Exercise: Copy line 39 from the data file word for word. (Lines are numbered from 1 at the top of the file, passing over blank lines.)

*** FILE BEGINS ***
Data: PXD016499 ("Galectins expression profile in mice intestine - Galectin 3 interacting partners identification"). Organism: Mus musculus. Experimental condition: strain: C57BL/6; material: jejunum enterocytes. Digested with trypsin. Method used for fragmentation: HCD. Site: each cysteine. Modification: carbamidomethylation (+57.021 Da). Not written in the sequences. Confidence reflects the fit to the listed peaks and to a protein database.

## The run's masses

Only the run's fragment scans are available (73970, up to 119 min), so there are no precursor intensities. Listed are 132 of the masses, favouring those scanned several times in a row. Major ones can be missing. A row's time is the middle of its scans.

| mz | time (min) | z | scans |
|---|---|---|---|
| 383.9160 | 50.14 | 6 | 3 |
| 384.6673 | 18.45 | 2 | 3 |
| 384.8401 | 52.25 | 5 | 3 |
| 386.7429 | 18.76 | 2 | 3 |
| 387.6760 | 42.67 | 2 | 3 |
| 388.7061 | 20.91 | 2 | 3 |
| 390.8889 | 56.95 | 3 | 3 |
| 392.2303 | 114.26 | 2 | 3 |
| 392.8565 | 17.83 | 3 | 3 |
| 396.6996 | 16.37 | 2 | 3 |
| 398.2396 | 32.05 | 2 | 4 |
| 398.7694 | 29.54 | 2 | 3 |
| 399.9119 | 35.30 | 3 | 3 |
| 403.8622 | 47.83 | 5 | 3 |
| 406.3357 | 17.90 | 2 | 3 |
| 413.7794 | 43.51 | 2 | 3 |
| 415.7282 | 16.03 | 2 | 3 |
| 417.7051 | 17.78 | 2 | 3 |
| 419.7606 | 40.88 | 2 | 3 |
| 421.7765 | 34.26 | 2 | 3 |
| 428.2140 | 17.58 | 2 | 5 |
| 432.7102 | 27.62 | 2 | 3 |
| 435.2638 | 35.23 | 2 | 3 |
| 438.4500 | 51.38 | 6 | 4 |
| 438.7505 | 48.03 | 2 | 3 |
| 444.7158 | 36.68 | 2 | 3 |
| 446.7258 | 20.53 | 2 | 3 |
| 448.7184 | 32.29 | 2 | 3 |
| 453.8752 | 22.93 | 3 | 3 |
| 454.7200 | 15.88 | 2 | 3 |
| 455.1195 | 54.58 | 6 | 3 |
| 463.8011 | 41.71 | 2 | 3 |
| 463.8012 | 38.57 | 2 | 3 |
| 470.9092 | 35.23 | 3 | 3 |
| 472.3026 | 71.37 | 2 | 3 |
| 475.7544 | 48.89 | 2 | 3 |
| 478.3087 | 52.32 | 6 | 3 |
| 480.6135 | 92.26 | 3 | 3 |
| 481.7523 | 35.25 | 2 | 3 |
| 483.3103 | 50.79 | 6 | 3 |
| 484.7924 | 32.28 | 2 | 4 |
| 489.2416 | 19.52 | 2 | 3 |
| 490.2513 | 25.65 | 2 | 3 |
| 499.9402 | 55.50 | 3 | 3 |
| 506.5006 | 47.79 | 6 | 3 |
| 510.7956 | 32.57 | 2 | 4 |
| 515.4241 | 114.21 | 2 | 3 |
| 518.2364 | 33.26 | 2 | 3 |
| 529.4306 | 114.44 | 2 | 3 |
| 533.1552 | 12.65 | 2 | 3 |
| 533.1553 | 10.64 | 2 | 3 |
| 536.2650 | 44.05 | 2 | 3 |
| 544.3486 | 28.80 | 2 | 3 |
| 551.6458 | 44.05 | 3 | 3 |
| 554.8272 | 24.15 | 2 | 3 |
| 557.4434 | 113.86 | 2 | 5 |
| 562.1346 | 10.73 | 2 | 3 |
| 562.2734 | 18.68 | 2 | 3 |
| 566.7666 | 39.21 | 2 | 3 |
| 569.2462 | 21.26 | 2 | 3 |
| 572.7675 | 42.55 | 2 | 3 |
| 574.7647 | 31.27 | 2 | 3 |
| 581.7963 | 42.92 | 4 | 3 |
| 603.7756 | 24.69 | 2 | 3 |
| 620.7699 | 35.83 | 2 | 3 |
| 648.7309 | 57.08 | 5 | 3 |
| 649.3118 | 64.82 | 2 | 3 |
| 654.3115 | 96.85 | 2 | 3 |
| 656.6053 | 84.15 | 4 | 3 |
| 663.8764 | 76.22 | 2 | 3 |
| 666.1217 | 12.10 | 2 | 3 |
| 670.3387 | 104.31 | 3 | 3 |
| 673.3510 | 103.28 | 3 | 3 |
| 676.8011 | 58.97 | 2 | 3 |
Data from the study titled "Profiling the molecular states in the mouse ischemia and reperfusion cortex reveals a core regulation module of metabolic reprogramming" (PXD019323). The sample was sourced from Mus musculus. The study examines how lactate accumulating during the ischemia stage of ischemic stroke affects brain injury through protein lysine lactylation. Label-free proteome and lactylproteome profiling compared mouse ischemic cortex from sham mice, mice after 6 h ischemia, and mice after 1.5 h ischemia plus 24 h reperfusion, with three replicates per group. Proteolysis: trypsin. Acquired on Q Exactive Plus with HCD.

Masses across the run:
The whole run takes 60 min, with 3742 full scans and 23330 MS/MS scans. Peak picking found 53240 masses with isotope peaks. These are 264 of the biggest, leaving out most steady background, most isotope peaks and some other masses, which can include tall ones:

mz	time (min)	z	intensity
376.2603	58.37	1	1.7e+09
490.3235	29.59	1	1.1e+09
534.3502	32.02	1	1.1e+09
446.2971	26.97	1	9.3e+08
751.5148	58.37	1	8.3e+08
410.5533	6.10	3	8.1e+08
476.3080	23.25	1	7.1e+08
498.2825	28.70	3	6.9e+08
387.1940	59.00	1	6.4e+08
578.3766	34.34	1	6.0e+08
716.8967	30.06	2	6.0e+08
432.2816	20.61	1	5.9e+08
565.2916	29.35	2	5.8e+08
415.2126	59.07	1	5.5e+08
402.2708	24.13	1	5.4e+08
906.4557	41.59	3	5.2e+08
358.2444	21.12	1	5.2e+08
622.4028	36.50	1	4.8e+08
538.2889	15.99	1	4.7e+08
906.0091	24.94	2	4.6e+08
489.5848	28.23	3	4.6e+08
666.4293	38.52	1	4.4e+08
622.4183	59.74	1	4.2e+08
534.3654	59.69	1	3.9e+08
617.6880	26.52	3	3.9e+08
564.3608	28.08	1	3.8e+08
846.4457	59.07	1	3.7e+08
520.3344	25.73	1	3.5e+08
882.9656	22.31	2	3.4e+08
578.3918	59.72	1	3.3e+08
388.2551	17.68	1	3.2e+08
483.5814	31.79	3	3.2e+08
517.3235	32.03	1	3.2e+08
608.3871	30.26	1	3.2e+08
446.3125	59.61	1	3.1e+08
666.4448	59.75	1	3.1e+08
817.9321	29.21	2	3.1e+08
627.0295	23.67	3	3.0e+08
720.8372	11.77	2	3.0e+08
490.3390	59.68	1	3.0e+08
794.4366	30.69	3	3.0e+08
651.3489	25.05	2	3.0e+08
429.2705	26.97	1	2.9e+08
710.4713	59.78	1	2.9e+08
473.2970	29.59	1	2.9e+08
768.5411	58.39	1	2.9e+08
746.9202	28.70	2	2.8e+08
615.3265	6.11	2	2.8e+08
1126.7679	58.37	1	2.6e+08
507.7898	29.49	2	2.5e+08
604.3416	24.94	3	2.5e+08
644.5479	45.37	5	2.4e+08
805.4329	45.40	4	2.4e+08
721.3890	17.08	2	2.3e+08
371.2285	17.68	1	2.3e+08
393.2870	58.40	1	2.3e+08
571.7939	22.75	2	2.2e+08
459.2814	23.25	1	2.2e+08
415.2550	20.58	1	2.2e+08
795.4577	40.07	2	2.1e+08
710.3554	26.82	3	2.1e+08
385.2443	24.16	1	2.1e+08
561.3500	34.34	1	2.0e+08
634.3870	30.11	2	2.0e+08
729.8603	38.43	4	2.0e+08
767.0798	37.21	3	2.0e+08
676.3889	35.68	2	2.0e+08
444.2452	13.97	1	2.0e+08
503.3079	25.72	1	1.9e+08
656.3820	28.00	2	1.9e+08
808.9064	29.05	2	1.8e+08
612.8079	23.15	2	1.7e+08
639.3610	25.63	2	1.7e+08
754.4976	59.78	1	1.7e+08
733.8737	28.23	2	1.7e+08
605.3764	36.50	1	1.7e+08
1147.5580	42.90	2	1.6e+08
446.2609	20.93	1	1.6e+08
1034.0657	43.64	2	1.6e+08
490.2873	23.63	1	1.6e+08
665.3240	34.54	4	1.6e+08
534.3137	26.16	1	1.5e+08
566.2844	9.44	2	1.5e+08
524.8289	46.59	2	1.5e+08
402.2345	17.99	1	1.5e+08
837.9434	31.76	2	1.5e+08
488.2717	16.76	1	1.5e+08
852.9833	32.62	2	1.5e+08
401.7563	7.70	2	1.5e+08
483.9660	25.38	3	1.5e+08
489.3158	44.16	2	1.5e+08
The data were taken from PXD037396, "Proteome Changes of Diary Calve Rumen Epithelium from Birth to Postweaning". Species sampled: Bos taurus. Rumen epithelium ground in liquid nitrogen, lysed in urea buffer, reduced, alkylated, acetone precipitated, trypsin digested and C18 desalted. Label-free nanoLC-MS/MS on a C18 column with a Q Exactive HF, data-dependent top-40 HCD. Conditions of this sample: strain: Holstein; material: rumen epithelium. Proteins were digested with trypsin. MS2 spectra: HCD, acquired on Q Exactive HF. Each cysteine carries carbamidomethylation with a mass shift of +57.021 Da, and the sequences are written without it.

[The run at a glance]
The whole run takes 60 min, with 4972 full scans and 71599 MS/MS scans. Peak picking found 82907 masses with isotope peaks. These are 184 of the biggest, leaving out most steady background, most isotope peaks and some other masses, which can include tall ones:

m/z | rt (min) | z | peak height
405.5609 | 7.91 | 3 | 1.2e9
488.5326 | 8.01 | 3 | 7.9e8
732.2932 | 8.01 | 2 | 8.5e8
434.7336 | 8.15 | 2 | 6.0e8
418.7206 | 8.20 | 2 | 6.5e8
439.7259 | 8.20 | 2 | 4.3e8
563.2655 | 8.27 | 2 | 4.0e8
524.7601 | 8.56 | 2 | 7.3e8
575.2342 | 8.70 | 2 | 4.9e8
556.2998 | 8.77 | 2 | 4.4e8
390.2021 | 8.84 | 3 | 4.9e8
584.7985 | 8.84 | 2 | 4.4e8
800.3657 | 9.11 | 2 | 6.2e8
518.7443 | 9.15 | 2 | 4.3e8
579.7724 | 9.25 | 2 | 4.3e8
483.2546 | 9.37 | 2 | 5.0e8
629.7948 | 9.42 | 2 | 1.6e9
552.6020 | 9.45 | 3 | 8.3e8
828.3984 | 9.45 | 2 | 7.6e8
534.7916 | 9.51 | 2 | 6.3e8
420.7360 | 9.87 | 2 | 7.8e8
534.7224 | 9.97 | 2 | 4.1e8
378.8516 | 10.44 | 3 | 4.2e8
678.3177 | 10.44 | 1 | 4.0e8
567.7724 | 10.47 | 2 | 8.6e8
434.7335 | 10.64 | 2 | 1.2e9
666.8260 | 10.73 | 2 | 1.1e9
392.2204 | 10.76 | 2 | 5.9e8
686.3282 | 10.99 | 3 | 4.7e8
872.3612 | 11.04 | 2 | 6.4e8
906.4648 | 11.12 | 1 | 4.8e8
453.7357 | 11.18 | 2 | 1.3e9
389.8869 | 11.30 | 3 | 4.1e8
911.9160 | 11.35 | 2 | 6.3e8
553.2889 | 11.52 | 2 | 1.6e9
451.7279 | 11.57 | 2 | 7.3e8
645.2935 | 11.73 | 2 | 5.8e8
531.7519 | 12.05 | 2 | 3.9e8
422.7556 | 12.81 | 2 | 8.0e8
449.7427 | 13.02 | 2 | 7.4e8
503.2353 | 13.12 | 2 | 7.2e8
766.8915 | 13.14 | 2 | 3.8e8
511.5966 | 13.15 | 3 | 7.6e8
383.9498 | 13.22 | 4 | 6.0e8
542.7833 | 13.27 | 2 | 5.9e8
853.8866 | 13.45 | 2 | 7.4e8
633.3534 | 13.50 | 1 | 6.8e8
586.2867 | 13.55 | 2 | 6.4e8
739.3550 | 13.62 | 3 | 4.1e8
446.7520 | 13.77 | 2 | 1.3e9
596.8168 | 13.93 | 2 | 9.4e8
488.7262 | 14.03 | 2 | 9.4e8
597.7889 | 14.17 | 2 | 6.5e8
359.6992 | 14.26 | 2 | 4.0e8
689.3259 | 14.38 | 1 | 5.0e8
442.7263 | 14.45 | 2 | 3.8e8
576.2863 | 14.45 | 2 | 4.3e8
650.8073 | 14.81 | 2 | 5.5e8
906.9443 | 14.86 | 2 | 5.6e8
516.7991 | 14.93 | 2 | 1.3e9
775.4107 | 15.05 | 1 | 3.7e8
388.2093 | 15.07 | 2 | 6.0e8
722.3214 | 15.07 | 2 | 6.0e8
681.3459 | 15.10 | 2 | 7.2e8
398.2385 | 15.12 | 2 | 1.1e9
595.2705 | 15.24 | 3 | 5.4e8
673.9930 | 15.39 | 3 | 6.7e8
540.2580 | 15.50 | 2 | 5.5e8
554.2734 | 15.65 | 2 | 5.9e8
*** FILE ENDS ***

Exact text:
| 470.9092 | 35.23 | 3 | 3 |